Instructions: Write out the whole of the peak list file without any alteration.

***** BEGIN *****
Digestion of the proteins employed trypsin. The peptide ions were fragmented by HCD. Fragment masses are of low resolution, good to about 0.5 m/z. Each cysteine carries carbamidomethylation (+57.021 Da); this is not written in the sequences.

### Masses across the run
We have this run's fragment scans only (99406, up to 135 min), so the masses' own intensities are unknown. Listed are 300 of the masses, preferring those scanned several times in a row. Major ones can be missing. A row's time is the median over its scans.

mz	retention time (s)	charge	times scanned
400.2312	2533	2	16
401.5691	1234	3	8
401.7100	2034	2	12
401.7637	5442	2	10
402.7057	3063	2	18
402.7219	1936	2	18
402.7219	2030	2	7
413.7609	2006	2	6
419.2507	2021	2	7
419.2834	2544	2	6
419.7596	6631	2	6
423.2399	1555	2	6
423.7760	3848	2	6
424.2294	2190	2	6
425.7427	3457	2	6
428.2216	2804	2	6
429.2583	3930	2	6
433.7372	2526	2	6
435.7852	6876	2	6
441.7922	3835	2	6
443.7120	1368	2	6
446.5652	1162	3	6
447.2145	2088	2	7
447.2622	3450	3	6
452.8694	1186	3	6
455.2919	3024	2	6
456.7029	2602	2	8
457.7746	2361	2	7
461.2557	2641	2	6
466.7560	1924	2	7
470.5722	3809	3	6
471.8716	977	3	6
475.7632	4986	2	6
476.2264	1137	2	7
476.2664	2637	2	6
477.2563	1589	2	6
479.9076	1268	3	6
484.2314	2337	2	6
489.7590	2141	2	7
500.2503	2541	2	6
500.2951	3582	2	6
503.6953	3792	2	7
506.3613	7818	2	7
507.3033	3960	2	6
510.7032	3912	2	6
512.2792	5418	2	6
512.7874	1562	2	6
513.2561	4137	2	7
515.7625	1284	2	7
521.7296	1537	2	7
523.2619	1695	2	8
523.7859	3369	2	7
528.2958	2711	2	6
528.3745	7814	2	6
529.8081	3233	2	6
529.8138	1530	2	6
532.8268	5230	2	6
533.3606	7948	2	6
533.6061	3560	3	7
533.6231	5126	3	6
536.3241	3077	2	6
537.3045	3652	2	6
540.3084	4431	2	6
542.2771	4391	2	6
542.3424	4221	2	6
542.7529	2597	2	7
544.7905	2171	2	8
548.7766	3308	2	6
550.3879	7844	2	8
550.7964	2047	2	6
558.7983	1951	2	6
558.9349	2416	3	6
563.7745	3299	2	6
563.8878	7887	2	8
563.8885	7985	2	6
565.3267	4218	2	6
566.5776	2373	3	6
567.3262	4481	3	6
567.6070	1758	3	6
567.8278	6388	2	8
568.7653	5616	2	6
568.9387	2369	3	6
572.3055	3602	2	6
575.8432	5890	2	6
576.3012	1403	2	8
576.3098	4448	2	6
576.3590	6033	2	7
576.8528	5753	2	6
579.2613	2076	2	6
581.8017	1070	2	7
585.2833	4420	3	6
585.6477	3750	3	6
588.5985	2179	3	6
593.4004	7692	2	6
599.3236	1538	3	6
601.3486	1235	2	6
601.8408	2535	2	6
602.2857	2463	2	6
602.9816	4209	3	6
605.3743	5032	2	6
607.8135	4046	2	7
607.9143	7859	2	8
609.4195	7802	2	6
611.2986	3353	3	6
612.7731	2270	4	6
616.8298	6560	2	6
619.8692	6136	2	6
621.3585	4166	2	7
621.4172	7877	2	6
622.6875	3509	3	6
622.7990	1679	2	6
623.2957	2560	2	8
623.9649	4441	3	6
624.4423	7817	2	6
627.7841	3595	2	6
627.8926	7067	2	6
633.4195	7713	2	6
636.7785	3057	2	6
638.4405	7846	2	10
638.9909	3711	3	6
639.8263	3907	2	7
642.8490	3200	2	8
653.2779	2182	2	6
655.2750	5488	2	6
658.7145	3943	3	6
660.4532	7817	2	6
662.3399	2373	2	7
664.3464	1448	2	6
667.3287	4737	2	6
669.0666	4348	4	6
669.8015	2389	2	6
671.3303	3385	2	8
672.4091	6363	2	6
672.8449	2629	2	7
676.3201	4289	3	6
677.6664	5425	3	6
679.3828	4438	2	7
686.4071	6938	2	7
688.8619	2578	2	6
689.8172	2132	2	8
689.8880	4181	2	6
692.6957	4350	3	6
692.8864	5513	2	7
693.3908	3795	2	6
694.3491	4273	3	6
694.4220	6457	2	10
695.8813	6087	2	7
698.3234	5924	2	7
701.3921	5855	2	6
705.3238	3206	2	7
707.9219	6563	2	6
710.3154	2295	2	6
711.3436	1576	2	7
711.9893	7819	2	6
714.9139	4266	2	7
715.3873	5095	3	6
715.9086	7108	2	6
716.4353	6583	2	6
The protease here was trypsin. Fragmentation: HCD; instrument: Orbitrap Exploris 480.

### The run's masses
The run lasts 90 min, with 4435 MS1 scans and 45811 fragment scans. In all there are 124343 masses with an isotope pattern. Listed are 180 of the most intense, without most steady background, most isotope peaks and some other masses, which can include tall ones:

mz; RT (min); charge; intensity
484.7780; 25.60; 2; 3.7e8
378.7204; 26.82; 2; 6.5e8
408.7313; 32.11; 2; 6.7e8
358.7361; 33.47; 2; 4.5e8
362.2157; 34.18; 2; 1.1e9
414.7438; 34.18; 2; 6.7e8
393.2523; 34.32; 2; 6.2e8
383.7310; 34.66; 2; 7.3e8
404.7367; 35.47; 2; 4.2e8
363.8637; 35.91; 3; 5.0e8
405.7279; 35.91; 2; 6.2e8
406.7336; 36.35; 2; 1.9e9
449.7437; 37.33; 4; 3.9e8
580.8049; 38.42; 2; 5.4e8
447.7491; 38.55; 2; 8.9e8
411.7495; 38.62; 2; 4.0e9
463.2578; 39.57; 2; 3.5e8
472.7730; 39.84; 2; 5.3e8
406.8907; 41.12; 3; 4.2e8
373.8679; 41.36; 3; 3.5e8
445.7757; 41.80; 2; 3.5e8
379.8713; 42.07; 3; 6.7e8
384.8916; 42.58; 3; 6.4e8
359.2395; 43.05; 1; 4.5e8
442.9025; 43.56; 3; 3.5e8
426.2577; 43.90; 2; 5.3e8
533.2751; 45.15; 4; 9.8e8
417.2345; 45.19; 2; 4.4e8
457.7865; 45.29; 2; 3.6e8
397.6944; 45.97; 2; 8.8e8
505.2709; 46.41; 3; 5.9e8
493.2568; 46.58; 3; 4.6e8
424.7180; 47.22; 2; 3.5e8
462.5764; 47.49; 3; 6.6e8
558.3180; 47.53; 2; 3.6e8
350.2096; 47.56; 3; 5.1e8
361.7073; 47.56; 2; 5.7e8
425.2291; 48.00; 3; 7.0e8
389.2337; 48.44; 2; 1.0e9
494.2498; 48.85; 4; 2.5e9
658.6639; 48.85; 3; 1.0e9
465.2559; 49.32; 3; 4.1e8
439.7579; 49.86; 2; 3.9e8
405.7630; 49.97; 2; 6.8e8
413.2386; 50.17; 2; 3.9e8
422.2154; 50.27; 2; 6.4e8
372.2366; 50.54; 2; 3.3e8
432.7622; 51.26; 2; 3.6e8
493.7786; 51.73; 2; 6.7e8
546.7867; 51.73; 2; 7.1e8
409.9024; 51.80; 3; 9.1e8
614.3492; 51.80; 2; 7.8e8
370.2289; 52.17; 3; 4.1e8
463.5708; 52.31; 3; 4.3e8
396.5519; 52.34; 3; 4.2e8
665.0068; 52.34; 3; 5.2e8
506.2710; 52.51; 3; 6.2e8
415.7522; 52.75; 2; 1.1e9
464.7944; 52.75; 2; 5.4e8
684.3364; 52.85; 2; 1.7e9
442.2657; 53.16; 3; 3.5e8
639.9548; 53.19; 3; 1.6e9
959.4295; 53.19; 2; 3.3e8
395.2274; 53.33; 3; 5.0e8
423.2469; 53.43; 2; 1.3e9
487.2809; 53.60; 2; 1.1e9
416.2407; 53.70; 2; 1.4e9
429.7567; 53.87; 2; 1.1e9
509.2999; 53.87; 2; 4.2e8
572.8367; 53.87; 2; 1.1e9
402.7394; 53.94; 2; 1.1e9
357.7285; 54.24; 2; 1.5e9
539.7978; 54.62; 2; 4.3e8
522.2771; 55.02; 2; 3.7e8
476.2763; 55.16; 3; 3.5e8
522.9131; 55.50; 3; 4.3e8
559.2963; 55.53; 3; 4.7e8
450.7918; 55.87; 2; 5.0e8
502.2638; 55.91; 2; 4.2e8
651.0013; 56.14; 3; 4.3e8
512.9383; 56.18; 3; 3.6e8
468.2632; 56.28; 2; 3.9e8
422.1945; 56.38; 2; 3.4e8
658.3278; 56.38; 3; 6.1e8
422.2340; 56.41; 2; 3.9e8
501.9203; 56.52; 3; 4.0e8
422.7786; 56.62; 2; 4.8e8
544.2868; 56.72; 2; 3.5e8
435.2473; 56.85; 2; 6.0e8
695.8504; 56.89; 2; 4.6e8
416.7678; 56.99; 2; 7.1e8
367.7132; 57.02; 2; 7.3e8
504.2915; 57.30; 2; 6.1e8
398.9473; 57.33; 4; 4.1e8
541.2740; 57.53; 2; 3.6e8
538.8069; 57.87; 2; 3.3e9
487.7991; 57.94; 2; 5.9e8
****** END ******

Digestion of the proteins employed trypsin. The peptide ions were fragmented by HCD. Fragment masses are of low resolution, good to about 0.5 m/z. Each cysteine carries carbamidomethylation (+57.021 Da); this is not written in the sequences.

### Masses across the run
We have this run's fragment scans only (99406, up to 135 min), so the masses' own intensities are unknown. Listed are 300 of the masses, preferring those scanned several times in a row. Major ones can be missing. A row's time is the median over its scans.

mz	retention time (s)	charge	times scanned
400.2312	2533	2	16
401.5691	1234	3	8
401.7100	2034	2	12
401.7637	5442	2	10
402.7057	3063	2	18
402.7219	1936	2	18
402.7219	2030	2	7
413.7609	2006	2	6
419.2507	2021	2	7
419.2834	2544	2	6
419.7596	6631	2	6
423.2399	1555	2	6
423.7760	3848	2	6
424.2294	2190	2	6
425.7427	3457	2	6
428.2216	2804	2	6
429.2583	3930	2	6
433.7372	2526	2	6
435.7852	6876	2	6
441.7922	3835	2	6
443.7120	1368	2	6
446.5652	1162	3	6
447.2145	2088	2	7
447.2622	3450	3	6
452.8694	1186	3	6
455.2919	3024	2	6
456.7029	2602	2	8
457.7746	2361	2	7
461.2557	2641	2	6
466.7560	1924	2	7
470.5722	3809	3	6
471.8716	977	3	6
475.7632	4986	2	6
476.2264	1137	2	7
476.2664	2637	2	6
477.2563	1589	2	6
479.9076	1268	3	6
484.2314	2337	2	6
489.7590	2141	2	7
500.2503	2541	2	6
500.2951	3582	2	6
503.6953	3792	2	7
506.3613	7818	2	7
507.3033	3960	2	6
510.7032	3912	2	6
512.2792	5418	2	6
512.7874	1562	2	6
513.2561	4137	2	7
515.7625	1284	2	7
521.7296	1537	2	7
523.2619	1695	2	8
523.7859	3369	2	7
528.2958	2711	2	6
528.3745	7814	2	6
529.8081	3233	2	6
529.8138	1530	2	6
532.8268	5230	2	6
533.3606	7948	2	6
533.6061	3560	3	7
533.6231	5126	3	6
536.3241	3077	2	6
537.3045	3652	2	6
540.3084	4431	2	6
542.2771	4391	2	6
542.3424	4221	2	6
542.7529	2597	2	7
544.7905	2171	2	8
548.7766	3308	2	6
550.3879	7844	2	8
550.7964	2047	2	6
558.7983	1951	2	6
558.9349	2416	3	6
563.7745	3299	2	6
563.8878	7887	2	8
563.8885	7985	2	6
565.3267	4218	2	6
566.5776	2373	3	6
567.3262	4481	3	6
567.6070	1758	3	6
567.8278	6388	2	8
568.7653	5616	2	6
568.9387	2369	3	6
572.3055	3602	2	6
575.8432	5890	2	6
576.3012	1403	2	8
576.3098	4448	2	6
576.3590	6033	2	7
576.8528	5753	2	6
579.2613	2076	2	6
581.8017	1070	2	7
585.2833	4420	3	6
585.6477	3750	3	6
588.5985	2179	3	6
593.4004	7692	2	6
599.3236	1538	3	6
601.3486	1235	2	6
601.8408	2535	2	6
602.2857	2463	2	6
602.9816	4209	3	6
605.3743	5032	2	6
607.8135	4046	2	7
607.9143	7859	2	8
609.4195	7802	2	6
611.2986	3353	3	6
612.7731	2270	4	6
616.8298	6560	2	6
619.8692	6136	2	6
621.3585	4166	2	7
621.4172	7877	2	6
622.6875	3509	3	6
622.7990	1679	2	6
623.2957	2560	2	8
623.9649	4441	3	6
624.4423	7817	2	6
627.7841	3595	2	6
627.8926	7067	2	6
633.4195	7713	2	6
636.7785	3057	2	6
638.4405	7846	2	10
638.9909	3711	3	6
639.8263	3907	2	7
642.8490	3200	2	8
653.2779	2182	2	6
655.2750	5488	2	6
658.7145	3943	3	6
660.4532	7817	2	6
662.3399	2373	2	7
664.3464	1448	2	6
667.3287	4737	2	6
669.0666	4348	4	6
669.8015	2389	2	6
671.3303	3385	2	8
672.4091	6363	2	6
672.8449	2629	2	7
676.3201	4289	3	6
677.6664	5425	3	6
679.3828	4438	2	7
686.4071	6938	2	7
688.8619	2578	2	6
689.8172	2132	2	8
689.8880	4181	2	6
692.6957	4350	3	6
692.8864	5513	2	7
693.3908	3795	2	6
694.3491	4273	3	6
694.4220	6457	2	10
695.8813	6087	2	7
698.3234	5924	2	7
701.3921	5855	2	6
705.3238	3206	2	7
707.9219	6563	2	6
710.3154	2295	2	6
711.3436	1576	2	7
711.9893	7819	2	6
714.9139	4266	2	7
715.3873	5095	3	6
715.9086	7108	2	6
716.4353	6583	2	6
The protease here was trypsin. Fragmentation: HCD; instrument: Orbitrap Exploris 480.

### The run's masses
The run lasts 90 min, with 4435 MS1 scans and 45811 fragment scans. In all there are 124343 masses with an isotope pattern. Listed are 180 of the most intense, without most steady background, most isotope peaks and some other masses, which can include tall ones:

mz; RT (min); charge; intensity
484.7780; 25.60; 2; 3.7e8
378.7204; 26.82; 2; 6.5e8
408.7313; 32.11; 2; 6.7e8
358.7361; 33.47; 2; 4.5e8
362.2157; 34.18; 2; 1.1e9
414.7438; 34.18; 2; 6.7e8
393.2523; 34.32; 2; 6.2e8
383.7310; 34.66; 2; 7.3e8
404.7367; 35.47; 2; 4.2e8
363.8637; 35.91; 3; 5.0e8
405.7279; 35.91; 2; 6.2e8
406.7336; 36.35; 2; 1.9e9
449.7437; 37.33; 4; 3.9e8
580.8049; 38.42; 2; 5.4e8
447.7491; 38.55; 2; 8.9e8
411.7495; 38.62; 2; 4.0e9
463.2578; 39.57; 2; 3.5e8
472.7730; 39.84; 2; 5.3e8
406.8907; 41.12; 3; 4.2e8
373.8679; 41.36; 3; 3.5e8
445.7757; 41.80; 2; 3.5e8
379.8713; 42.07; 3; 6.7e8
384.8916; 42.58; 3; 6.4e8
359.2395; 43.05; 1; 4.5e8
442.9025; 43.56; 3; 3.5e8
426.2577; 43.90; 2; 5.3e8
533.2751; 45.15; 4; 9.8e8
417.2345; 45.19; 2; 4.4e8
457.7865; 45.29; 2; 3.6e8
397.6944; 45.97; 2; 8.8e8
505.2709; 46.41; 3; 5.9e8
493.2568; 46.58; 3; 4.6e8
424.7180; 47.22; 2; 3.5e8
462.5764; 47.49; 3; 6.6e8
558.3180; 47.53; 2; 3.6e8
350.2096; 47.56; 3; 5.1e8
361.7073; 47.56; 2; 5.7e8
425.2291; 48.00; 3; 7.0e8
389.2337; 48.44; 2; 1.0e9
494.2498; 48.85; 4; 2.5e9
658.6639; 48.85; 3; 1.0e9
465.2559; 49.32; 3; 4.1e8
439.7579; 49.86; 2; 3.9e8
405.7630; 49.97; 2; 6.8e8
413.2386; 50.17; 2; 3.9e8
422.2154; 50.27; 2; 6.4e8
372.2366; 50.54; 2; 3.3e8
432.7622; 51.26; 2; 3.6e8
493.7786; 51.73; 2; 6.7e8
546.7867; 51.73; 2; 7.1e8
409.9024; 51.80; 3; 9.1e8
614.3492; 51.80; 2; 7.8e8
370.2289; 52.17; 3; 4.1e8
463.5708; 52.31; 3; 4.3e8
396.5519; 52.34; 3; 4.2e8
665.0068; 52.34; 3; 5.2e8
506.2710; 52.51; 3; 6.2e8
415.7522; 52.75; 2; 1.1e9
464.7944; 52.75; 2; 5.4e8
684.3364; 52.85; 2; 1.7e9
442.2657; 53.16; 3; 3.5e8
639.9548; 53.19; 3; 1.6e9
959.4295; 53.19; 2; 3.3e8
395.2274; 53.33; 3; 5.0e8
423.2469; 53.43; 2; 1.3e9
487.2809; 53.60; 2; 1.1e9
416.2407; 53.70; 2; 1.4e9
429.7567; 53.87; 2; 1.1e9
509.2999; 53.87; 2; 4.2e8
572.8367; 53.87; 2; 1.1e9
402.7394; 53.94; 2; 1.1e9
357.7285; 54.24; 2; 1.5e9
539.7978; 54.62; 2; 4.3e8
522.2771; 55.02; 2; 3.7e8
476.2763; 55.16; 3; 3.5e8
522.9131; 55.50; 3; 4.3e8
559.2963; 55.53; 3; 4.7e8
450.7918; 55.87; 2; 5.0e8
502.2638; 55.91; 2; 4.2e8
651.0013; 56.14; 3; 4.3e8
512.9383; 56.18; 3; 3.6e8
468.2632; 56.28; 2; 3.9e8
422.1945; 56.38; 2; 3.4e8
658.3278; 56.38; 3; 6.1e8
422.2340; 56.41; 2; 3.9e8
501.9203; 56.52; 3; 4.0e8
422.7786; 56.62; 2; 4.8e8
544.2868; 56.72; 2; 3.5e8
435.2473; 56.85; 2; 6.0e8
695.8504; 56.89; 2; 4.6e8
416.7678; 56.99; 2; 7.1e8
367.7132; 57.02; 2; 7.3e8
504.2915; 57.30; 2; 6.1e8
398.9473; 57.33; 4; 4.1e8
541.2740; 57.53; 2; 3.6e8
538.8069; 57.87; 2; 3.3e9
487.7991; 57.94; 2; 5.9e8